Growler returned to New London for upkeep prior to her departure for Hawaii on 1 May 1942. Three days later, after being degaussed and
assigned to Task Unit (TU) 25.6.6, she got underway for Pearl Harbor via the Panama Canal. On 12 May, she arrived at her rendezvous station 52 miles from the Colon Breakwater, while being escorted by the motor torpedo boat tender Niagara (PG-52) to Coco Solo.
Clearing Balboa, Canal Zone, on 15 May 1942, Growler received her new assignment to TU 7.8.2, and arrived in Pearl Harbor on 31 May, escorted to the submarine base by Litchfield (DD-336). The following day, she commenced a period of training and special availability. The special training and availability period concluded on 19 June, and she departed Pearl Harbor for Midway the next day, conducting daily training dives and drills en route.
Growler’sfirst war patrol began on 29 June 1942, after Task Force 8 sent orders assigning her a patrol area in the Aleutians. After refueling and charging torpedoes at Midway, she arrived at her assigned area on 30 June, patrolling Kiska Harbor. Sighting what Lt. Cmdr. Gilmore believed at first were three cruisers leaving Kiska on 5 July, Growler closed for a submerged torpedo attack and then surfaced. The enemy ships proved to be destroyers, and she “approached DD’s at slow speed, silent running in case they were maintaining sound watch.” Firing a spread of torpedoes, one each struck the Asashio-class Kasumi, and the Kagero-class Shiranui, severing her bow and killing three men. Both enemy destroyers suffered severe damage that left them unable to fight back.
Growler next fired two torpedoes at the third destroyer, Arare. While the first torpedo missed, the second struck her amidships. By sonar and by ear, Growler’screw heard three heavy explosions and “53 lighter ones.” Lashing out at her attacker, Arare managed to fire off two torpedoes in desperation. As the Japanese torpedoes "swished down each side" of Growler, she dived deep, but no depth charges followed. Arare sank, taking 140 men down with her. The badly damaged Shiranui managed to rescue Cmdr. Ogata Tomoe, Arare’s commanding officer, and 42 survivors. After escaping a short depth charge attack the day after striking the Japanese, Growler put in at Dutch Harbor for an inspection and light repairs on 9 July. She departed Dutch Harbor on 11 July, and completed her successful patrol without finding any more targets. Escorted by Tracy (DM-19), Growler berthed at Pearl Harbor on 17 July. Read all about Growler's 11 war patrols^
One-of-a-Kind Coast Guard Icebreaker Visits
Juneau on Way Home
3 Nov 2019 | The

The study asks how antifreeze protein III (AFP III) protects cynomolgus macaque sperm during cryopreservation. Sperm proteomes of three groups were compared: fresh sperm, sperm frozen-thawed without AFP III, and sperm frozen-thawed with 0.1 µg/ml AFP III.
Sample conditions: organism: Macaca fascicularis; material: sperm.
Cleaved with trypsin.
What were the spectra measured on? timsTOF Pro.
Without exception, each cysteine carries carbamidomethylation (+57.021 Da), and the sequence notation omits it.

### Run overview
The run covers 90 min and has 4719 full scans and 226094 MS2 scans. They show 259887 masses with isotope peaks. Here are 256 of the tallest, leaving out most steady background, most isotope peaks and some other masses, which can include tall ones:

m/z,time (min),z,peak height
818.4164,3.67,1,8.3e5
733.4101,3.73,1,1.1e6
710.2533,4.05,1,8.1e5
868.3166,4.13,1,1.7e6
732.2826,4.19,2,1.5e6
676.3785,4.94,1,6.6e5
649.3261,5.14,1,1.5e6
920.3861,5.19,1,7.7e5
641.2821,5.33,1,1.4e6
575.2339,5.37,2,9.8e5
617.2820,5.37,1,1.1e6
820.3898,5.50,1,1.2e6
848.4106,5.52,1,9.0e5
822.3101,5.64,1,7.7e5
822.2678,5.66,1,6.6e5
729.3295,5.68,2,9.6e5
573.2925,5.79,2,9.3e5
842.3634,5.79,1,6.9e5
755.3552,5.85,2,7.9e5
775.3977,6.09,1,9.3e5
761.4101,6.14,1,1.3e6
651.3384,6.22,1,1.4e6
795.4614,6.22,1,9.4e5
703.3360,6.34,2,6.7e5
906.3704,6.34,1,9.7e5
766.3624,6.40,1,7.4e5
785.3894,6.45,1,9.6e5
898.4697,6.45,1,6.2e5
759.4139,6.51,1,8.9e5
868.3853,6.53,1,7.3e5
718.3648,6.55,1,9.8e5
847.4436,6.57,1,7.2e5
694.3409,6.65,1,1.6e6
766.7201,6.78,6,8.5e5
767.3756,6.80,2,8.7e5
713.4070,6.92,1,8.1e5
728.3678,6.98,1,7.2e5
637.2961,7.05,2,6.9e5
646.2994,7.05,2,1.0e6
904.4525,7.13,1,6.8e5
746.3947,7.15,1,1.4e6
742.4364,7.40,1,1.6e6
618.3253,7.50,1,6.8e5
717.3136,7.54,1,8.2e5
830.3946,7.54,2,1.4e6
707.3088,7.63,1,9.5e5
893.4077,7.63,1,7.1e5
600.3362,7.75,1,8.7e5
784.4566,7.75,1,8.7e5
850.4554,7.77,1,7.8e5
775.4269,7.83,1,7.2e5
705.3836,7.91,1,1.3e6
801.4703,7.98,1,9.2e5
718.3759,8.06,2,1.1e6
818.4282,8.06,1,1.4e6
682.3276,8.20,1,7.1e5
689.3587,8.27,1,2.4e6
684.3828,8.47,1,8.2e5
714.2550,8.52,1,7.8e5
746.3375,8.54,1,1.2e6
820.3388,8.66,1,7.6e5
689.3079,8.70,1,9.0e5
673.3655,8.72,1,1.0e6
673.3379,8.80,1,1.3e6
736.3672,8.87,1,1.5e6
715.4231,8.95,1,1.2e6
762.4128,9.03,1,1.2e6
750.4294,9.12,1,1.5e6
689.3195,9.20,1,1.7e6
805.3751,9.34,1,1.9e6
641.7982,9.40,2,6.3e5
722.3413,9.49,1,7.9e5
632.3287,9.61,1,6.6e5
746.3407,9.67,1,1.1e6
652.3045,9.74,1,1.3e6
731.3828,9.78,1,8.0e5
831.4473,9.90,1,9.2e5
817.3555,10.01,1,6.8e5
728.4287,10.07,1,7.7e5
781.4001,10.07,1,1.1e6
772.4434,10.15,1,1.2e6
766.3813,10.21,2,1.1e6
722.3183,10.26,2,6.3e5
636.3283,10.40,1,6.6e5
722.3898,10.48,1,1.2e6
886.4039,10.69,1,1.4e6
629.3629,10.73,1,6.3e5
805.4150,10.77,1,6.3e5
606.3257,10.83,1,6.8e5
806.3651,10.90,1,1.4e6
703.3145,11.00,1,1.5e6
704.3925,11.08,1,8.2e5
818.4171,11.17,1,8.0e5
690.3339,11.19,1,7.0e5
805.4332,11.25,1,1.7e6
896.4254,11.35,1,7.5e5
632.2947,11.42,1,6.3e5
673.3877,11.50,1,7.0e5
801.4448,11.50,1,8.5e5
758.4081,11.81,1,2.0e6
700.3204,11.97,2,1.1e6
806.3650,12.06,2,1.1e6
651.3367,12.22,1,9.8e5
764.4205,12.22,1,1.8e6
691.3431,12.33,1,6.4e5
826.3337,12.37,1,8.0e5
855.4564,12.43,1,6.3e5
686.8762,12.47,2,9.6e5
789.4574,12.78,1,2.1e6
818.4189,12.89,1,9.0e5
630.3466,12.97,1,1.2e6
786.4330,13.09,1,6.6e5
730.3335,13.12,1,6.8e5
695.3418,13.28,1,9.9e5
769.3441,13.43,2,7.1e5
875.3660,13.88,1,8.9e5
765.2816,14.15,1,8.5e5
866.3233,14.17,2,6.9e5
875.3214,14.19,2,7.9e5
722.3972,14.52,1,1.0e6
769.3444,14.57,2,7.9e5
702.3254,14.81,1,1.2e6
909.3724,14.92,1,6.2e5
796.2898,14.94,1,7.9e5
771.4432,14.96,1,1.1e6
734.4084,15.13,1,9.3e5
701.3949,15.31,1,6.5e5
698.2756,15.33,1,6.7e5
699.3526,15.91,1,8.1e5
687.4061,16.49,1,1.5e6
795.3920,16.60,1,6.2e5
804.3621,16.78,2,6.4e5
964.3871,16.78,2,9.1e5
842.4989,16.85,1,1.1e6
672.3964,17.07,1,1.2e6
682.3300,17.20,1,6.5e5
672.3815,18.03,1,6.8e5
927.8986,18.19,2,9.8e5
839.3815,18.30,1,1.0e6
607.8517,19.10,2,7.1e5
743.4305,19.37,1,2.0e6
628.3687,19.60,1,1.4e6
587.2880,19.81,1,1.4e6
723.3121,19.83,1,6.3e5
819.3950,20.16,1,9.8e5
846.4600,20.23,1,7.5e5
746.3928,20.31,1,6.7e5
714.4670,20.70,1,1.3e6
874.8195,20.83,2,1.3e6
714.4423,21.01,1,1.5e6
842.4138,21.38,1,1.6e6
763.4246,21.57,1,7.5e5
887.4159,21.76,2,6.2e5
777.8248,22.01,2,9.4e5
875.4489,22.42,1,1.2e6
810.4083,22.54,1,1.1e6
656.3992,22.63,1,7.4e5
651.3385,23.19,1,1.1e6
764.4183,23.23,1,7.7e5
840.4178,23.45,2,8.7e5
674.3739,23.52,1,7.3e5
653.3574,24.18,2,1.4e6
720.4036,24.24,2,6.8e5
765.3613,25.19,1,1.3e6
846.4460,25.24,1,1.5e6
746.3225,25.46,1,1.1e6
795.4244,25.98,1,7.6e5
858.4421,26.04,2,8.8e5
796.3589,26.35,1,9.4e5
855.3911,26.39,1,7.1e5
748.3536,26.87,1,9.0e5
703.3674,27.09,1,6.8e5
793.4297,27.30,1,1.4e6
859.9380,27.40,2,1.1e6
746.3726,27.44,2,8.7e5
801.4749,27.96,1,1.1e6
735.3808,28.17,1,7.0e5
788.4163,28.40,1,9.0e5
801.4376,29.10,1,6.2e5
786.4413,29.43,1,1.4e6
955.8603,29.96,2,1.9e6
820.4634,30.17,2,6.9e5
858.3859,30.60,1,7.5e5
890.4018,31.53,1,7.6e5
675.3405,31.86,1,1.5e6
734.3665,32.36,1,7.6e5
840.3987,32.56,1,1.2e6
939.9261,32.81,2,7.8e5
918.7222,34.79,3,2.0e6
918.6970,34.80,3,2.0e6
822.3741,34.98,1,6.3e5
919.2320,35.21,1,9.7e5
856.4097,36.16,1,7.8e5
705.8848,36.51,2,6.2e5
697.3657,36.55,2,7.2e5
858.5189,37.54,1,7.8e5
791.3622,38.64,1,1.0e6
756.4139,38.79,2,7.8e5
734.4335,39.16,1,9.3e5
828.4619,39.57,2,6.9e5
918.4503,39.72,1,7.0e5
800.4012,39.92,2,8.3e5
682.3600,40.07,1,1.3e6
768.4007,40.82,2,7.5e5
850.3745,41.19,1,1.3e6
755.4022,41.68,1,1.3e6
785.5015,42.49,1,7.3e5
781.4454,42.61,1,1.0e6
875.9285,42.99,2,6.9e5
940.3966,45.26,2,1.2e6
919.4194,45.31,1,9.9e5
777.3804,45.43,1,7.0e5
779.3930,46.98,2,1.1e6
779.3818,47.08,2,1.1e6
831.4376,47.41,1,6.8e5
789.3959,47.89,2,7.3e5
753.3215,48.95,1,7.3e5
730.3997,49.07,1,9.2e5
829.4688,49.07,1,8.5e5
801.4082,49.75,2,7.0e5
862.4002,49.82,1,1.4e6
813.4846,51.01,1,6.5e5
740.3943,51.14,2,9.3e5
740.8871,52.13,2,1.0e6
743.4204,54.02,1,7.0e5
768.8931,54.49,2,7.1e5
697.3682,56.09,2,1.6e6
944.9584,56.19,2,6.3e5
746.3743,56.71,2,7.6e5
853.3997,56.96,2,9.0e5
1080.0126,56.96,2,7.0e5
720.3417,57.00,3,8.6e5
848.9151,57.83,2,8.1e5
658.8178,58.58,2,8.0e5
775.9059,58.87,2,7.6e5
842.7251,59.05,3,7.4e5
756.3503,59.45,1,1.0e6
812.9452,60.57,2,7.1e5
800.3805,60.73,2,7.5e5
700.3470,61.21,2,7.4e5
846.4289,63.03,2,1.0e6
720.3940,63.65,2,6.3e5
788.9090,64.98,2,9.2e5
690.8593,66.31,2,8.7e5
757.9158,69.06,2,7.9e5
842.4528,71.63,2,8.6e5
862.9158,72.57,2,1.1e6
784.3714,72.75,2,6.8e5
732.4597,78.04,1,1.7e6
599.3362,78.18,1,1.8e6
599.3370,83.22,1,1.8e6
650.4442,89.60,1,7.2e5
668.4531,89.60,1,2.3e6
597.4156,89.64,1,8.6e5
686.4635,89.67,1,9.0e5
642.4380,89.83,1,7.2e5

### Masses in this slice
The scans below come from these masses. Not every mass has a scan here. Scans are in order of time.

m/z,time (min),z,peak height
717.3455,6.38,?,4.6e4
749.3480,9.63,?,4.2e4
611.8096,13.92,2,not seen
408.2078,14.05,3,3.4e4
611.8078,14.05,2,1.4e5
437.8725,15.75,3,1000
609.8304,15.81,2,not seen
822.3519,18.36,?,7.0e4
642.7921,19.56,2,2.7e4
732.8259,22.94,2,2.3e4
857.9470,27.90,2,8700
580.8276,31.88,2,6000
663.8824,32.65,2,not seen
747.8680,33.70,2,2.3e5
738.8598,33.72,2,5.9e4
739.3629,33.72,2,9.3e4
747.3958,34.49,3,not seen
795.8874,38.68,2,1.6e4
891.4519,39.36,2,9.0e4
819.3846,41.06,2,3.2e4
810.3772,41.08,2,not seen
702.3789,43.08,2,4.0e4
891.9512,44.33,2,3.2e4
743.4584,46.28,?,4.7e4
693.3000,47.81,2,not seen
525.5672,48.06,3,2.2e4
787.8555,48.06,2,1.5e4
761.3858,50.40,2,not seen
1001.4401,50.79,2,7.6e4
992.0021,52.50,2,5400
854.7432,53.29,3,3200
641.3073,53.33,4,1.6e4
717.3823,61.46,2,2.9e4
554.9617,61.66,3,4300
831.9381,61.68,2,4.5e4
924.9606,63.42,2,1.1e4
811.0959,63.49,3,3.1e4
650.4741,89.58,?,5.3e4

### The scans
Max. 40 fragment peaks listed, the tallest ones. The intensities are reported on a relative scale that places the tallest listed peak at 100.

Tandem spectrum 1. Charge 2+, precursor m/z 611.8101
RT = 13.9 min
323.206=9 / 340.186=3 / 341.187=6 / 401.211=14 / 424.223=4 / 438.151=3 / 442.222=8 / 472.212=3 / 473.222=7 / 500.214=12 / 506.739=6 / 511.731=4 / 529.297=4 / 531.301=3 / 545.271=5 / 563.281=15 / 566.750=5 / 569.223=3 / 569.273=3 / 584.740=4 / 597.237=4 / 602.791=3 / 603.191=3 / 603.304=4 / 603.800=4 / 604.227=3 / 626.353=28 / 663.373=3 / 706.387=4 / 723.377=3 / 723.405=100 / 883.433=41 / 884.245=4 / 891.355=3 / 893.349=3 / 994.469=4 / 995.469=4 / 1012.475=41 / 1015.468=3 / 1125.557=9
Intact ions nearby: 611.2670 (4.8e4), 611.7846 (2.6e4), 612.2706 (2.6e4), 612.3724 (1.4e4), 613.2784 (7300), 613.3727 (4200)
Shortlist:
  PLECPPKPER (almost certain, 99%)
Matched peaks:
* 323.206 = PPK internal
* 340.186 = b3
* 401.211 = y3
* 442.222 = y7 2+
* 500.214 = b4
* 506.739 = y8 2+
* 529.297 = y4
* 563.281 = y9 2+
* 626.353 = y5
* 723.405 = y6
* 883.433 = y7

| By Michael S.
JUNEAU, Alaska (AP)
Oct. 27 on its way
home to its homeport
Coast Guard's only
in the Arctic with
Institute and the
Layman, the Healy's
"We're a completely
unique United States
Coast Guard vessel,"
Healy is the only
one of its class, a
from the hull out to
missions in the
Coast Guard's other
Star, is a heavy
channels open in the
said. The Coast
Guard is looking to
enhance its ability
to operate in the
Arctic and Antarctic
sea ice with the
three medium and
Cutters in a
has no other
we lose the Polar
Star, we lose the
power to break ice
in the Antarctic,"
capability is pretty
tenuous right now,
so we'll see how
vessel can generate
more than 35,000
horsepower with four
two motors, said
Petty Officer 1st
Sutton, a machinery
of 24 Coast
Guardsmen who keep
the massive engines
Layman says the
hullform, called the
"ice knife," and
horsepower are key
to operating in the
sea ice of the
ships aren't built
smash the ice like
the Healy is, Layman
said, which limits
above the Arctic
Circle. The ship is
also equipped with a
unique bridge in the
aft of the ship, to
support backing up
and ramming thicker
ridges of ice,
Layman said. The
ship also has bow
and ice operations.
single biggest thing
is the shape of the
hull," Layman said.
The hull is designed
to ride up on pack
ice and use the
ship's weight and
forward motion to
Healy uses this to
accommodate the 50
scientists on board
as they carry out a
number of scientific
missions in the
said. The science is
focused on two main
research in open
monitoring the ice
"Our bread and
butter is monitoring
how the ice is
Layman said. "Healy
has a bunch of
science sensors that
have multiplied over
said, flying out of
Dutch Harbor with
their data while the
ship returns to
Seattle with the
equipment where it
can be more easily
is also capable of
search and rescue,
and even vessel
although without a
center, Layman said,
it's most effective
as a scientific
research vessel. The
Coast Guard would
use its MH-60
to resupply the
Healy roughly once a
week while underway,
Healy will return to
its homeport in
Seattle as this
the history of the
U.S. Navy only seven